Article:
This review was especially written for us by the editor of Russia's AudioMagazine and translated from Russian by Viacheslav Savvov to introduce an exotic Russian hifi brand to a broader audience. The writer's signature at the end shows an e-mail address should you have questions or wish to send feedback. All images contained in this review are the property of Artjom Avatinjan - Ed.

Reviewer: Artjom Avatinjan
Sources: TAD D600 CD player, Spiral GrooveSG1.1 turntable, Studer A810 open-reel tape deck, step-up transformer SA Lab, phono preamplifier SA Lab London
Integrated amplifier: SA Lab White Knight Special Edition, SA Lab Erato
Loudspeakers: Tannoy Canterbury GR, Tannoy ST200 super tweeter
Cables: PhysicStyleEverest low-level, SA Lab high-level
Equipment rack: Finite-Elemente Pagode Master Reference HD07
Review component retail price: €34’000

6moons continues to introduce its audience
to the works of Russian audio engineer Alexey Syomin and his uniquely interesting products bearing the branding S.A. Lab (Sound Analysis Laboratory) which a year ago celebrated its 10th anniversary. I already told you about some of their no-compromise tube masterpieces: the 3-piece amplifying set Ligeia based on a vintage British tube 14D15, the 5-piece Erato based on the Russian GU-80 and the White Knight integrated transistor amplifier. Let me remind you that it’s this engineer’s conscious choice to use tube and traditional transistor circuits—no class D or switching power supplies—to implement in his components devices with the best parameters and sound characteristics. As a rule, these items were manufactured not later than the second third of the previous century, i.e. before the 1960s. Alexey Syomin explains this with the fact that original tube manufacturing technologies are virtually extinct now; that original production equipment has worn out and in most cases was never modernized; and that vintage tubes simply sound better.

The head of S.A. Lab pays extraordinary attention to circuit layout and output device quality, hence to the hardware upon which his components are built. He designs circuits with considerable margins which partially explains the huge size, colossal weight and high energy consumption of the flagship S.A. Lab sets. Syomin strictly verifies the musical signature and quality standard of all his electronic parts. For him the most important thing is not the audiophile reputation of a particular brand or part but their true musical abilities. Whilst talking with Alexey, I often caught myself wondering how he manages to hold in his memory and to constantly enlarge his ‘mental and aural’ bank of electronic parts to remember all their inherent sound features.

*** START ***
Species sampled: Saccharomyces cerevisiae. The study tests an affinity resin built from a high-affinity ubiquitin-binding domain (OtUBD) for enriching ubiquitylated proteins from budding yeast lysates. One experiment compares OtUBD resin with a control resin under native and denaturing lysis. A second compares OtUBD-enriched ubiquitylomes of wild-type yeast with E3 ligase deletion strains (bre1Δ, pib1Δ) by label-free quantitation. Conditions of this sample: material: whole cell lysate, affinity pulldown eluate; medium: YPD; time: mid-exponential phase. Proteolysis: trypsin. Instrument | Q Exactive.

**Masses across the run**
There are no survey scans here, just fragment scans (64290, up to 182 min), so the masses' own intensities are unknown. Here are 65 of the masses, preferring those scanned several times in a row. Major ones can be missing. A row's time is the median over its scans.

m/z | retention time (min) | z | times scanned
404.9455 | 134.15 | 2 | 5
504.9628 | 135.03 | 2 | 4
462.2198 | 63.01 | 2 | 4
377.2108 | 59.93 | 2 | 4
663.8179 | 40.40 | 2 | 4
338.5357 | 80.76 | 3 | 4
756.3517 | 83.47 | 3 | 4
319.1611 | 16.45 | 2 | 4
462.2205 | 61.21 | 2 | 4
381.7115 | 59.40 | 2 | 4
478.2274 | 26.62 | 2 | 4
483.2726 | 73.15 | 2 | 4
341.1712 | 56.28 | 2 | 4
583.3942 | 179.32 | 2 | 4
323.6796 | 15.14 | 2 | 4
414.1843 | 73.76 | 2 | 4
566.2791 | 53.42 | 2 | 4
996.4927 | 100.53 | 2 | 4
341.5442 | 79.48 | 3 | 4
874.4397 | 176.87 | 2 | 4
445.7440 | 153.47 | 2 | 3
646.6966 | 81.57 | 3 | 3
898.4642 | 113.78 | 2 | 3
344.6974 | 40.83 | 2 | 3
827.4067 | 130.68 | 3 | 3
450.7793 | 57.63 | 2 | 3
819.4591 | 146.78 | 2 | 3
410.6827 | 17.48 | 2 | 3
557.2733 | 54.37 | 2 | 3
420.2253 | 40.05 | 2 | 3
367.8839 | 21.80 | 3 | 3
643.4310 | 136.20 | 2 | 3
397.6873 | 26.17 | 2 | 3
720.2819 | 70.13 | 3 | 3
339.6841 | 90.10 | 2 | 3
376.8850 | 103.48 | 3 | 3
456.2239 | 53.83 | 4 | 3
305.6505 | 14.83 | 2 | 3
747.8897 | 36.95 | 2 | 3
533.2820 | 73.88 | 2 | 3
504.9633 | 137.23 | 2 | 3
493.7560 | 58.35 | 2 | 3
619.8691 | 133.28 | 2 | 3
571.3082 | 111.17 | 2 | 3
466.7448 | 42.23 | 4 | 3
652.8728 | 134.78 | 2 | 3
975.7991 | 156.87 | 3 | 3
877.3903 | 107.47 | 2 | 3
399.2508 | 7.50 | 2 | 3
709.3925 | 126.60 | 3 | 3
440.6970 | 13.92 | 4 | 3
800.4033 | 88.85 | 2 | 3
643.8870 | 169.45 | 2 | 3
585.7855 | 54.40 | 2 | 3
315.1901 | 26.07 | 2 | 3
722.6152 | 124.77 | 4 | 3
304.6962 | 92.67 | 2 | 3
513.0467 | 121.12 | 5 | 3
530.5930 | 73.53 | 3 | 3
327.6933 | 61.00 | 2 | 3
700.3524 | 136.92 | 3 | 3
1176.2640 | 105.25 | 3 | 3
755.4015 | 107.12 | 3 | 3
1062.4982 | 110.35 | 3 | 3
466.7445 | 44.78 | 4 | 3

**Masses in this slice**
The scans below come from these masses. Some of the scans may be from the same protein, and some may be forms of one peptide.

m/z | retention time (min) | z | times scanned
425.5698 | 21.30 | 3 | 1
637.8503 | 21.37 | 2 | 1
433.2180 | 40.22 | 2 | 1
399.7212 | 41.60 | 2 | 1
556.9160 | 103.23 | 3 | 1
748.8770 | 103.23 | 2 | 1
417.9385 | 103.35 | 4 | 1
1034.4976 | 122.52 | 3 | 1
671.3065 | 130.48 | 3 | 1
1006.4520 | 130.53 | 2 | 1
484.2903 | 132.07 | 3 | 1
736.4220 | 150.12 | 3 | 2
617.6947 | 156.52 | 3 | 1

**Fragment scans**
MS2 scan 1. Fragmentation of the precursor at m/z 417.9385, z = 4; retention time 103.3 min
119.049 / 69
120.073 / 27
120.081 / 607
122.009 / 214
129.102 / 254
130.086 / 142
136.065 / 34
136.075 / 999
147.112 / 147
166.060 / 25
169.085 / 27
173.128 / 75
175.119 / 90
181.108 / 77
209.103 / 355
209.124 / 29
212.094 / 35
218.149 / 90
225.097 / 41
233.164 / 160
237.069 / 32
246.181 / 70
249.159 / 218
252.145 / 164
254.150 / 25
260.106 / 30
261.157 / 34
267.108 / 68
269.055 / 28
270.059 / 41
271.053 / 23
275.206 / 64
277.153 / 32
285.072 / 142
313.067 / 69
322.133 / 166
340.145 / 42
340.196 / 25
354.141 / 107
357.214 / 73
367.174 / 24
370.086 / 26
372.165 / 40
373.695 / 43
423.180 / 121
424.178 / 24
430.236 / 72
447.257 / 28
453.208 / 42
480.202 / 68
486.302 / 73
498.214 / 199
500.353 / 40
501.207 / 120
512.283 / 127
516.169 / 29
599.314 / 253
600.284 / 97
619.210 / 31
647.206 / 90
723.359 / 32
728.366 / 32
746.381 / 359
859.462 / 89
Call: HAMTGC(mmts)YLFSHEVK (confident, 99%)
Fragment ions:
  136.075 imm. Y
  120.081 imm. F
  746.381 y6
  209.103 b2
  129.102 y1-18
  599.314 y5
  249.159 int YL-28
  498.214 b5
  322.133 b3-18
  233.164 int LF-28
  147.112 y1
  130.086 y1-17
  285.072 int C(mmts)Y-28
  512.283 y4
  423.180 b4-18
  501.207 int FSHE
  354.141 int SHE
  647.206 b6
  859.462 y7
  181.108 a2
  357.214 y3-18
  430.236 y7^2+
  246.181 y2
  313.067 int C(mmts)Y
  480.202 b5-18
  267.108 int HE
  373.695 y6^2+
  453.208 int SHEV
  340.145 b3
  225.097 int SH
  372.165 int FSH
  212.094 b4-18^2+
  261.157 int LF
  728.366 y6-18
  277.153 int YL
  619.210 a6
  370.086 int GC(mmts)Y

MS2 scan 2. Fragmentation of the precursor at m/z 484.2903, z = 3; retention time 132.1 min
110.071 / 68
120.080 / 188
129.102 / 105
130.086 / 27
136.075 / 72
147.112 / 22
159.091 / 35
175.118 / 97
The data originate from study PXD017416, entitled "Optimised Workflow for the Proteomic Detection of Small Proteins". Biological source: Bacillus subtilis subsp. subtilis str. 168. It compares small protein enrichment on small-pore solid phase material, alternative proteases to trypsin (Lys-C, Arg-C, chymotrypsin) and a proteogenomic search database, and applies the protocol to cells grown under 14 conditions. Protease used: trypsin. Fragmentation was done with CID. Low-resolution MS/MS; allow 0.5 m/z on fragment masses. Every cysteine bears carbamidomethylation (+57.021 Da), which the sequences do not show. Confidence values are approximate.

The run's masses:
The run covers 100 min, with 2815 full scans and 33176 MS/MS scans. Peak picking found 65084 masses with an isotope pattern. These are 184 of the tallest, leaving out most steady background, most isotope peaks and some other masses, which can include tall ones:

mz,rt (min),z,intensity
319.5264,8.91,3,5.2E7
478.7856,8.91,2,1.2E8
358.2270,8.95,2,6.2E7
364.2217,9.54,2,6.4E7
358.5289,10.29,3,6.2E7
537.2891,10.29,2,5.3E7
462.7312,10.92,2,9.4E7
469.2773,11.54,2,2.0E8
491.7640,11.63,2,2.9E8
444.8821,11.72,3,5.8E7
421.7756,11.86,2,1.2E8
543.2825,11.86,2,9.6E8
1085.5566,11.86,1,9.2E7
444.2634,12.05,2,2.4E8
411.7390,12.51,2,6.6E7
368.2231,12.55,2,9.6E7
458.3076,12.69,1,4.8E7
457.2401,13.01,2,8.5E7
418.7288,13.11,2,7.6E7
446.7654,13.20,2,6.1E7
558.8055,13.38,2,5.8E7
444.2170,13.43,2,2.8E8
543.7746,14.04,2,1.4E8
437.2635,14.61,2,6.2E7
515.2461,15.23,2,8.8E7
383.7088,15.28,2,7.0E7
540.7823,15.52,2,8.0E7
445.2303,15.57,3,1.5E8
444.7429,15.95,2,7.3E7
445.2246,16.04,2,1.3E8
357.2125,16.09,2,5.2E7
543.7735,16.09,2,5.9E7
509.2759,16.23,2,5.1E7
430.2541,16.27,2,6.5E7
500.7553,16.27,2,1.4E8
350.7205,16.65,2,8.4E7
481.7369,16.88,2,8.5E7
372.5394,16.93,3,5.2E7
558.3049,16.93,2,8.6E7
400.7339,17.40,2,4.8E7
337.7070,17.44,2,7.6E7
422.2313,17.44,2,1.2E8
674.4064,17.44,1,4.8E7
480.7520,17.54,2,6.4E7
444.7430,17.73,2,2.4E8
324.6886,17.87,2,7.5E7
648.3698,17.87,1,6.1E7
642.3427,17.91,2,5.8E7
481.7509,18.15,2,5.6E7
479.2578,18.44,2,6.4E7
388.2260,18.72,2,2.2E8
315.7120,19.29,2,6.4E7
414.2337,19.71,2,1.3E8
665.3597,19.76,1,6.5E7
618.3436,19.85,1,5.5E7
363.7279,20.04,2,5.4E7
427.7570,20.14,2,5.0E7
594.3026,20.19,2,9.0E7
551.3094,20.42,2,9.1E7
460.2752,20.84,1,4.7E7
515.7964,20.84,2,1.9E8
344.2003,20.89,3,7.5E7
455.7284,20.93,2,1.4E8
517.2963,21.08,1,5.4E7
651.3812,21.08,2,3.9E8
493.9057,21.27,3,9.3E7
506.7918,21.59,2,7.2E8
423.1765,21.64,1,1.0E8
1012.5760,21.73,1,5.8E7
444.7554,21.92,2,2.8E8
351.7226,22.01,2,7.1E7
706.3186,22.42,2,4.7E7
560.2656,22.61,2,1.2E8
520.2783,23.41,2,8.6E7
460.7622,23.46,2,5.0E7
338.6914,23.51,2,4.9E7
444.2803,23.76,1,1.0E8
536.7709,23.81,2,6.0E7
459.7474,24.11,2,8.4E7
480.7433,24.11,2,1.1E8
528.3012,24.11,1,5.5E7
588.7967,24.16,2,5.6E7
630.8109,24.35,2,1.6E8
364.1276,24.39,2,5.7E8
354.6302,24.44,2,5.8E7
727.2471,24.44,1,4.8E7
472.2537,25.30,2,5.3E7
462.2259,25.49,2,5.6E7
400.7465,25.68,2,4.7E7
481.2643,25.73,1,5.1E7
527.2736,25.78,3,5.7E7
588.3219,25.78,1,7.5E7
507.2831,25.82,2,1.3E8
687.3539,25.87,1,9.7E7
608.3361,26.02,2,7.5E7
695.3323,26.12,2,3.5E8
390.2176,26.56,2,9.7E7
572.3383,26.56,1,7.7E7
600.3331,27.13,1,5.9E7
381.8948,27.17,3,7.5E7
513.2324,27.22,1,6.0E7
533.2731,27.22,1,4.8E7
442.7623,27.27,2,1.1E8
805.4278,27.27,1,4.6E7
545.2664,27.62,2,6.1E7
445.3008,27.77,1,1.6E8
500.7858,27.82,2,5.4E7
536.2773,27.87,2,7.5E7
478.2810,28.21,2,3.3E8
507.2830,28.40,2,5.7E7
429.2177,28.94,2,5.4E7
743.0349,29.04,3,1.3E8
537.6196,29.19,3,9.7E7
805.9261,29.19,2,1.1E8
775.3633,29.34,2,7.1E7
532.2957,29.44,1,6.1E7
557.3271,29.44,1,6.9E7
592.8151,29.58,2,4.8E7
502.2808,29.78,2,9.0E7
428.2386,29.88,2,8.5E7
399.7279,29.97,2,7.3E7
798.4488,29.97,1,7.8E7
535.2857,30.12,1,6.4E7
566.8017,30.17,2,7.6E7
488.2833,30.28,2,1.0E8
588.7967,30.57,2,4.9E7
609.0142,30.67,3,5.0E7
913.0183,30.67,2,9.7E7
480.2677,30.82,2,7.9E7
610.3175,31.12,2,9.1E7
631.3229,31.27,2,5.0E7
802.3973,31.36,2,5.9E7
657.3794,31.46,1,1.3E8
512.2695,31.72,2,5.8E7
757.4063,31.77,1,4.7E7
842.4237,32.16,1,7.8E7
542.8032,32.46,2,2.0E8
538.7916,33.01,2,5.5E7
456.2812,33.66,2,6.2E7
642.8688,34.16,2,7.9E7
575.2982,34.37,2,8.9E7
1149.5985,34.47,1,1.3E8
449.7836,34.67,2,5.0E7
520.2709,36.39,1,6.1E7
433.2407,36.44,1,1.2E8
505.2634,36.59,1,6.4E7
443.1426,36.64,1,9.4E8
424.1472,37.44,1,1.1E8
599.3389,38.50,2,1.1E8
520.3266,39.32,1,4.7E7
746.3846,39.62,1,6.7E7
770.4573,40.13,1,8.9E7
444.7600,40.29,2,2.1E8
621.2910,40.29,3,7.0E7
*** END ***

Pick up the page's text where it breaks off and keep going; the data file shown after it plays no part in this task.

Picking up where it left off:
Working on a specific project, he not only designs a circuit as an engineer but also creates a unique audio/musical artwork just like the overseer of an elite brandy or whiskey would. The only difference is that his products are never of a single malt or poor vintage variety. I must also admit that musical strictness and precision are never sacrificed at the altar of individuality. It never occurs to a listener that S.A. Lab amps sound vintage, old-fashioned or reproduce too much of the designer’s preconceptions and too little of the actual recording. The reader may have noticed that speaking previously about Ligeia and Erato, I’d more than once mentioned the 300B DHT. During my meetings with Alexey, he probably talked about it as often and passionately as he talked about the main tubes for Ligeia and Erato: the 14D15 and GU-80. In both components the 300B plays the part of output tube driver.

Alexey constantly underlined the considerable technical and exclusive musical values of this filamentary triode invented by Western Electric at the end of the 1930s. These opinions and appraisals obviously ring in unison with estimates made by a majority of audiophile societies, namely that the 300B may be regarded as an embodiment of a true audiophile tube. In Alexey’s own words: "The GU-80 in triode mode reminds me of the 300B, my favorite tube. The winning candidate for the job of GU-80 driver is the 300B, providing a huge aperture and large amount of gain at the expense of the previous stage and very good linearity. One could use a 2A3 or other tube instead but the 300B is really beyond competition. Due to its high anode voltage and excellent linearity, the 300B is able to easily drive the output tube. Its advantages are perfect VA characteristic and linearity, low internal resistance, high dissipation power and a distortion spectrum at max signal that is ideal for sound reproduction."